JOHANNESBURG - THE SOUTH African Reserve Bank (SARB) yesterday elected to keep interest rates unchanged, despite calls for a 0.25 percent basis point reduction in order to bring more liquidity into the economy.
The SARB left the repurchase rate (repo rate) unchanged at 3.5 percent as inflation fell to a 16-year low in 2020.
In its first rates decision for the year, SARB’s monetary policy committee split on the decision, with two voting for a 25-basis point cut, while three preferred to hold rates at the current level.
SARB governor Lesetja Kganyago said the overall risks to the inflation outlook appeared to be balanced in the near and medium term.
Kganyago said though global producer price inflation and oil prices had risen, a more appreciated nominal exchange rate expected in recent months would moderate some inflationary pressure.
“Expectations of future inflation appear more stable after sustained moderation last year, although those of households continue to moderate from quite high levels,” Kganyago said. “Unless risks outlined earlier materialise, inflation is expected to be well contained in 2021, before rising to around the midpoint in 2022 and 2023.” The bank upped its consumer inflation forecast for 2021 to 4 percent from 3.9 percent, and is 4.5 percent up from 4.4 percent for 2022. Similarly, core inflation forecasts for 2021 and 2022 are unchanged at 3.4 percent and 4 percent, respectively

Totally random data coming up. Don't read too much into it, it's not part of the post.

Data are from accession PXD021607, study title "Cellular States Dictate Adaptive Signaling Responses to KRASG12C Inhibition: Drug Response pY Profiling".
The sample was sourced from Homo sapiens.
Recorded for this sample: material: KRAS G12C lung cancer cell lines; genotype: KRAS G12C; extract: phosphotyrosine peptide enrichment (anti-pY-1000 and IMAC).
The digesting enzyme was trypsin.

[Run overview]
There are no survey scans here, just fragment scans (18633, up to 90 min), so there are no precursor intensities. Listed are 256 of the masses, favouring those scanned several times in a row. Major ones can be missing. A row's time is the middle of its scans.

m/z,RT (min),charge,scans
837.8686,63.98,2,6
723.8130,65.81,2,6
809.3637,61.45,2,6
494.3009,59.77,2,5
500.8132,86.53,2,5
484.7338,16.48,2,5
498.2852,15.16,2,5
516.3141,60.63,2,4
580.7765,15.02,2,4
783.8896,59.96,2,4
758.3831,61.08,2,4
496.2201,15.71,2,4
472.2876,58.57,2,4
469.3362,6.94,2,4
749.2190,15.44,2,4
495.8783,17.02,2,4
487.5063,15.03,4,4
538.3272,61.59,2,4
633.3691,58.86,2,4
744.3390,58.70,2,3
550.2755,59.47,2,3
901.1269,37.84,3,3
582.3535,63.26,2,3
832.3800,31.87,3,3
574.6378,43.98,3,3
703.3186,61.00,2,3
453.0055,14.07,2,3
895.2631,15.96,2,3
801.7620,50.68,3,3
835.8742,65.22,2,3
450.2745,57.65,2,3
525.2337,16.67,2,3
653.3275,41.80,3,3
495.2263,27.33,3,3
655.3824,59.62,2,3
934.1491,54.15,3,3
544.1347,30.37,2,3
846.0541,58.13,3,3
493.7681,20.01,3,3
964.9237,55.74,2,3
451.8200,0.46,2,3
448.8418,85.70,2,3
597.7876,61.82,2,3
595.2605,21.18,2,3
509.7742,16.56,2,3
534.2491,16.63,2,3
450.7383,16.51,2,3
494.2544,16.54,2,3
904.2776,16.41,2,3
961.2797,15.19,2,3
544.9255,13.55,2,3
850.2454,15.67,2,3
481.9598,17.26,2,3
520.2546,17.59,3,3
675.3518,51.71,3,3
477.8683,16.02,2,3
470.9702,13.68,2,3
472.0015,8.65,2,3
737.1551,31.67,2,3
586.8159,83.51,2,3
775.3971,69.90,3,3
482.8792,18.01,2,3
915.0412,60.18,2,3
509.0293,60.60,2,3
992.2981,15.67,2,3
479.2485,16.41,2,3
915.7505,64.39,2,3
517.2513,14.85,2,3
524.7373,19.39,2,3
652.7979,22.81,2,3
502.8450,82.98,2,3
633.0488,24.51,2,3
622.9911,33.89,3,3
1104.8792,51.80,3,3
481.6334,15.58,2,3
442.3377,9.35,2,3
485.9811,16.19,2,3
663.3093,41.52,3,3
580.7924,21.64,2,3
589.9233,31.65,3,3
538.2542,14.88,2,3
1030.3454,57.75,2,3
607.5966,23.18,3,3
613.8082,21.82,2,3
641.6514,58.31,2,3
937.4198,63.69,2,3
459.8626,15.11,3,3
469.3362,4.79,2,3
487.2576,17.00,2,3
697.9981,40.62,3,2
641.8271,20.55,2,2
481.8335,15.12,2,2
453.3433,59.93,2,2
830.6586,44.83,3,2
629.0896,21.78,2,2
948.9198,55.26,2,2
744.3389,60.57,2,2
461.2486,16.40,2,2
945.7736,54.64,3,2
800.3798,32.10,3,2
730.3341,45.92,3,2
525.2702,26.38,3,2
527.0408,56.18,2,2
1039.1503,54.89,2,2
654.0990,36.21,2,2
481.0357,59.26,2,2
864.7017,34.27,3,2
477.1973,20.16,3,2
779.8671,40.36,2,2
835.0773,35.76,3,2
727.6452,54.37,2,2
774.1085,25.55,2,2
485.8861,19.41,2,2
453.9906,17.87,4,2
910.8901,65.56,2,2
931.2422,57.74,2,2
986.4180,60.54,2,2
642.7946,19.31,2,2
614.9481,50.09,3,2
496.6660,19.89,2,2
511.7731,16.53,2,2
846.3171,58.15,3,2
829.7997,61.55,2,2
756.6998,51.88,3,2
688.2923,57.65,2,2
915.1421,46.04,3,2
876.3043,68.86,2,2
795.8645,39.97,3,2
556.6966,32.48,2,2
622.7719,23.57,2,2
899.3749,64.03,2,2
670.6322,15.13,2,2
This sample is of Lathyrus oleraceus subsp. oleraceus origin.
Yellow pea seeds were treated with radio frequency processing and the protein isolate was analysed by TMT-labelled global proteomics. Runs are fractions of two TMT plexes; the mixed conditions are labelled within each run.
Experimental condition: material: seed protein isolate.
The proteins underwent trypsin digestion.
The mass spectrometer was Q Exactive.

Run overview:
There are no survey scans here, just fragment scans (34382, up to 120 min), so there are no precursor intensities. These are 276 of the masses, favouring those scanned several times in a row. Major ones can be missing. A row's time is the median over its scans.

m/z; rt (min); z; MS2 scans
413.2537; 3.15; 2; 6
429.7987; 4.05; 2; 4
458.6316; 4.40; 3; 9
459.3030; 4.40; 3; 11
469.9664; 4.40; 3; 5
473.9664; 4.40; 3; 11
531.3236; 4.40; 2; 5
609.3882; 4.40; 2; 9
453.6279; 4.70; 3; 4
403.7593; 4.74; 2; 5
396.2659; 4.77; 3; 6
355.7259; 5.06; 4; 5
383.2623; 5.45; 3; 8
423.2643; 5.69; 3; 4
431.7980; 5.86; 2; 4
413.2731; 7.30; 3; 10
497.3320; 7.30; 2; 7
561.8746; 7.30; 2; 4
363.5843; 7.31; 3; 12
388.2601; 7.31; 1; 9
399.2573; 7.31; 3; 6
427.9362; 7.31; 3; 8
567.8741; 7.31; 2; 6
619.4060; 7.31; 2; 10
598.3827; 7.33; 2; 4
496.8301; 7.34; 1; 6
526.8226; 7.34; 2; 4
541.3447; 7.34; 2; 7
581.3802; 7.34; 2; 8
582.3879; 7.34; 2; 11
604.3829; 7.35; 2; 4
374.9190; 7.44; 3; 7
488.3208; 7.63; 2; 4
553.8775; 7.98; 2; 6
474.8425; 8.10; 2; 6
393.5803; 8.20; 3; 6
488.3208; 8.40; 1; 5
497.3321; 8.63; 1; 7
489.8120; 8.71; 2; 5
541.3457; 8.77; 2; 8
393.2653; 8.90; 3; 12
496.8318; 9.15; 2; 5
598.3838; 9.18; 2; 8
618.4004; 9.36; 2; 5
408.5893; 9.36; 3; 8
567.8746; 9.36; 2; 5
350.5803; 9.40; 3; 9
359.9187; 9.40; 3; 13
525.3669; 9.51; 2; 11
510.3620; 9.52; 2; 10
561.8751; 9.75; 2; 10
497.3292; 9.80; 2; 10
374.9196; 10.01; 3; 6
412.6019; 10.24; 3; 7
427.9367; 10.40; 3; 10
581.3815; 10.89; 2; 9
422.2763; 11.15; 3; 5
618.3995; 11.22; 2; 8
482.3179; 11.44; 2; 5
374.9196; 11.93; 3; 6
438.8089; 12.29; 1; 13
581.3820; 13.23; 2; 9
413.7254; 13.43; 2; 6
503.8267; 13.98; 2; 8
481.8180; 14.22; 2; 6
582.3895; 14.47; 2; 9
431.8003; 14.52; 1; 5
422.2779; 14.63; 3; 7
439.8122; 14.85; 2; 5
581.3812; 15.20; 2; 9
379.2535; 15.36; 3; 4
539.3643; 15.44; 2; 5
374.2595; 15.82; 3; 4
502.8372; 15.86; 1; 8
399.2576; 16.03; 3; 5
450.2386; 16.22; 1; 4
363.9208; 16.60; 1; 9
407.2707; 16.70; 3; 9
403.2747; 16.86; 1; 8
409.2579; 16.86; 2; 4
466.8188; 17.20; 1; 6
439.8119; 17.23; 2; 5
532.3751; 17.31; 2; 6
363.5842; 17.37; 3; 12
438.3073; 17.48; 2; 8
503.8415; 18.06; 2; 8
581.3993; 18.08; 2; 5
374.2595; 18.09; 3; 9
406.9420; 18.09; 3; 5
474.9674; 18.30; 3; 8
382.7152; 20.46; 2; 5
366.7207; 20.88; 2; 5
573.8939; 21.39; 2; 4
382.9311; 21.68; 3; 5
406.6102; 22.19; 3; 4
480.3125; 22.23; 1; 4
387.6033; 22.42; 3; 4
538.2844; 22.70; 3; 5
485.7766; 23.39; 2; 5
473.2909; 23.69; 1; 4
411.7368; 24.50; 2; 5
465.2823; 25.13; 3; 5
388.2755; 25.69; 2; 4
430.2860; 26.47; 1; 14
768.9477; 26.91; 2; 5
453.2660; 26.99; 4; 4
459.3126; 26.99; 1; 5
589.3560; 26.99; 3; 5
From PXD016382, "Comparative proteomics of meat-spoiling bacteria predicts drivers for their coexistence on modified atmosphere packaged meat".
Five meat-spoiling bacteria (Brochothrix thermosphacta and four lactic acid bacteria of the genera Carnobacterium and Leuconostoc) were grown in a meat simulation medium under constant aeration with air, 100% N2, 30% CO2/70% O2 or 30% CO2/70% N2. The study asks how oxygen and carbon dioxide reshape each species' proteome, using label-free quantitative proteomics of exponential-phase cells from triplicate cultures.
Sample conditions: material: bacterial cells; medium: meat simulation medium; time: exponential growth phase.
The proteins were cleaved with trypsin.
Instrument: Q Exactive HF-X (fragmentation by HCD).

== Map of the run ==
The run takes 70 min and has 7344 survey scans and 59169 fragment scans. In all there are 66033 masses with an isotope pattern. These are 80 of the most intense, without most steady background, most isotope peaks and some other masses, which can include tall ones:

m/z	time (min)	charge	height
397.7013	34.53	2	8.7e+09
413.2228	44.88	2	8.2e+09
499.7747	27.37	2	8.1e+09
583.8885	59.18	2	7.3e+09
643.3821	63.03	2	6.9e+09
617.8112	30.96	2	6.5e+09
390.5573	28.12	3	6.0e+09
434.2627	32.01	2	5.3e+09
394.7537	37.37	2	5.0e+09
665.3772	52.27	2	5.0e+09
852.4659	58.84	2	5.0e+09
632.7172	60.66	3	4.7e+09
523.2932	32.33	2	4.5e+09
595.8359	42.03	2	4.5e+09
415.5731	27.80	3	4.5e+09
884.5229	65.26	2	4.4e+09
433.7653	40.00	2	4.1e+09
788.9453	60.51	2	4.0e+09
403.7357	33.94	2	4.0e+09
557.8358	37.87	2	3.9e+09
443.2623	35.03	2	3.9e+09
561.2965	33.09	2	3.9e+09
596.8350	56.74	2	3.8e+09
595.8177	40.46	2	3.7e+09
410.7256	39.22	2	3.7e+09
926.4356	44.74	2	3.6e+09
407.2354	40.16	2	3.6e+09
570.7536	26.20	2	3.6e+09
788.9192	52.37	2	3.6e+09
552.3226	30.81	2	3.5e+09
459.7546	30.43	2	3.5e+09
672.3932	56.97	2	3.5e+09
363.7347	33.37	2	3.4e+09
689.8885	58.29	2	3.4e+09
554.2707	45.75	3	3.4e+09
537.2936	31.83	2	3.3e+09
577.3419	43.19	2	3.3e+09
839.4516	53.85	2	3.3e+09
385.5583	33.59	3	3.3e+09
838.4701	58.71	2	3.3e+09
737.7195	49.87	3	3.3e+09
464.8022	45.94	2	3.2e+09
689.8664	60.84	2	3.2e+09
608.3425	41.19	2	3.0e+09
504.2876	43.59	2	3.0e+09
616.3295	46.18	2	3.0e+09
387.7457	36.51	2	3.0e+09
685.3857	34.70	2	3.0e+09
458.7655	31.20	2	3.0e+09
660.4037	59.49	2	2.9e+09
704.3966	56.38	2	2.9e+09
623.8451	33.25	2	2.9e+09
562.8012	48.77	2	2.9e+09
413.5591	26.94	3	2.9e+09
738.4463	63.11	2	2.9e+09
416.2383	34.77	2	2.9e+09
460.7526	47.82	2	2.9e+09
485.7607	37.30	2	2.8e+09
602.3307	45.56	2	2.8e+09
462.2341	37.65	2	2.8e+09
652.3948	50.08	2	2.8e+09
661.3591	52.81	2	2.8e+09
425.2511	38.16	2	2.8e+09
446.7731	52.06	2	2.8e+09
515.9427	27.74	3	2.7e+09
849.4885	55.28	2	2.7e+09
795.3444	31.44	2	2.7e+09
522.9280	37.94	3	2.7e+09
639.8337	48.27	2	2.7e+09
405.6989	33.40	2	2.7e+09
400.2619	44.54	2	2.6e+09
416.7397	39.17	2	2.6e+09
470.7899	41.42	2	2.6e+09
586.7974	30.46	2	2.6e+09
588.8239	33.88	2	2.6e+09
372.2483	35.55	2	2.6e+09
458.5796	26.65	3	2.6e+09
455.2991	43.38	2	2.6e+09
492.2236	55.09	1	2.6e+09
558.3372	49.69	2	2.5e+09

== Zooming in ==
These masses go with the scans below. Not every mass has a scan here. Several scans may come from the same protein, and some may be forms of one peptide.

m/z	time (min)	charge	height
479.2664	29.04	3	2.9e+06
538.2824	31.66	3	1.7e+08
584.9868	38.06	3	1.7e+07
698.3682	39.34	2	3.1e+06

North-West University economics professor Raymond Parsons said the central bank missed an opportunity to boost the economy.
Parsons said the combination of subdued inflation, a relatively stable rand and the weak growth outlook created space for a further modest cut in borrowing costs for business and consumers.
He said the balance of risks on both the inflation and growth fronts recently shifted in ways which would have allowed for a 25 basis points cut with little risk to the SARB’s anti-inflation mandate.
“The burden of proof for a central bank cannot be absolute certainty,” Parsons said. “Even a small further positive move on borrowing costs at this stage would have sent an affirmative message to the economy. The MPC failed on this occasion to give the economy the injection of confidence it needs.
Kganyago said the implied policy rate path of the Quarterly Projection Model (QPM) indicated two increases of 25 basis points in the second and third quarters of 2021.
FXTM senior research analyst Lukman Otunuga said there was still a strong case for lower interest rates as inflation flirted near the lower boundary of the SARB’s target band of 3 to 6 percent. Otunuga said the decision to uphold the current rates signalled that the easing cycle could be over with the bank adopting a wait-and-see approach moving forward.
"Given the growing uncertainty over when South Africa will be able to vaccinate enough people to counter the negative impacts of Covid-19, the outlook remains shaky and fragile,“Otunuga said.
”On top of this, concerns continue to linger over South Africa’s ballooning debt. All eyes will be on the annual Budget in February which could offer fresh insight into whether the country’s debt can be brought under control.“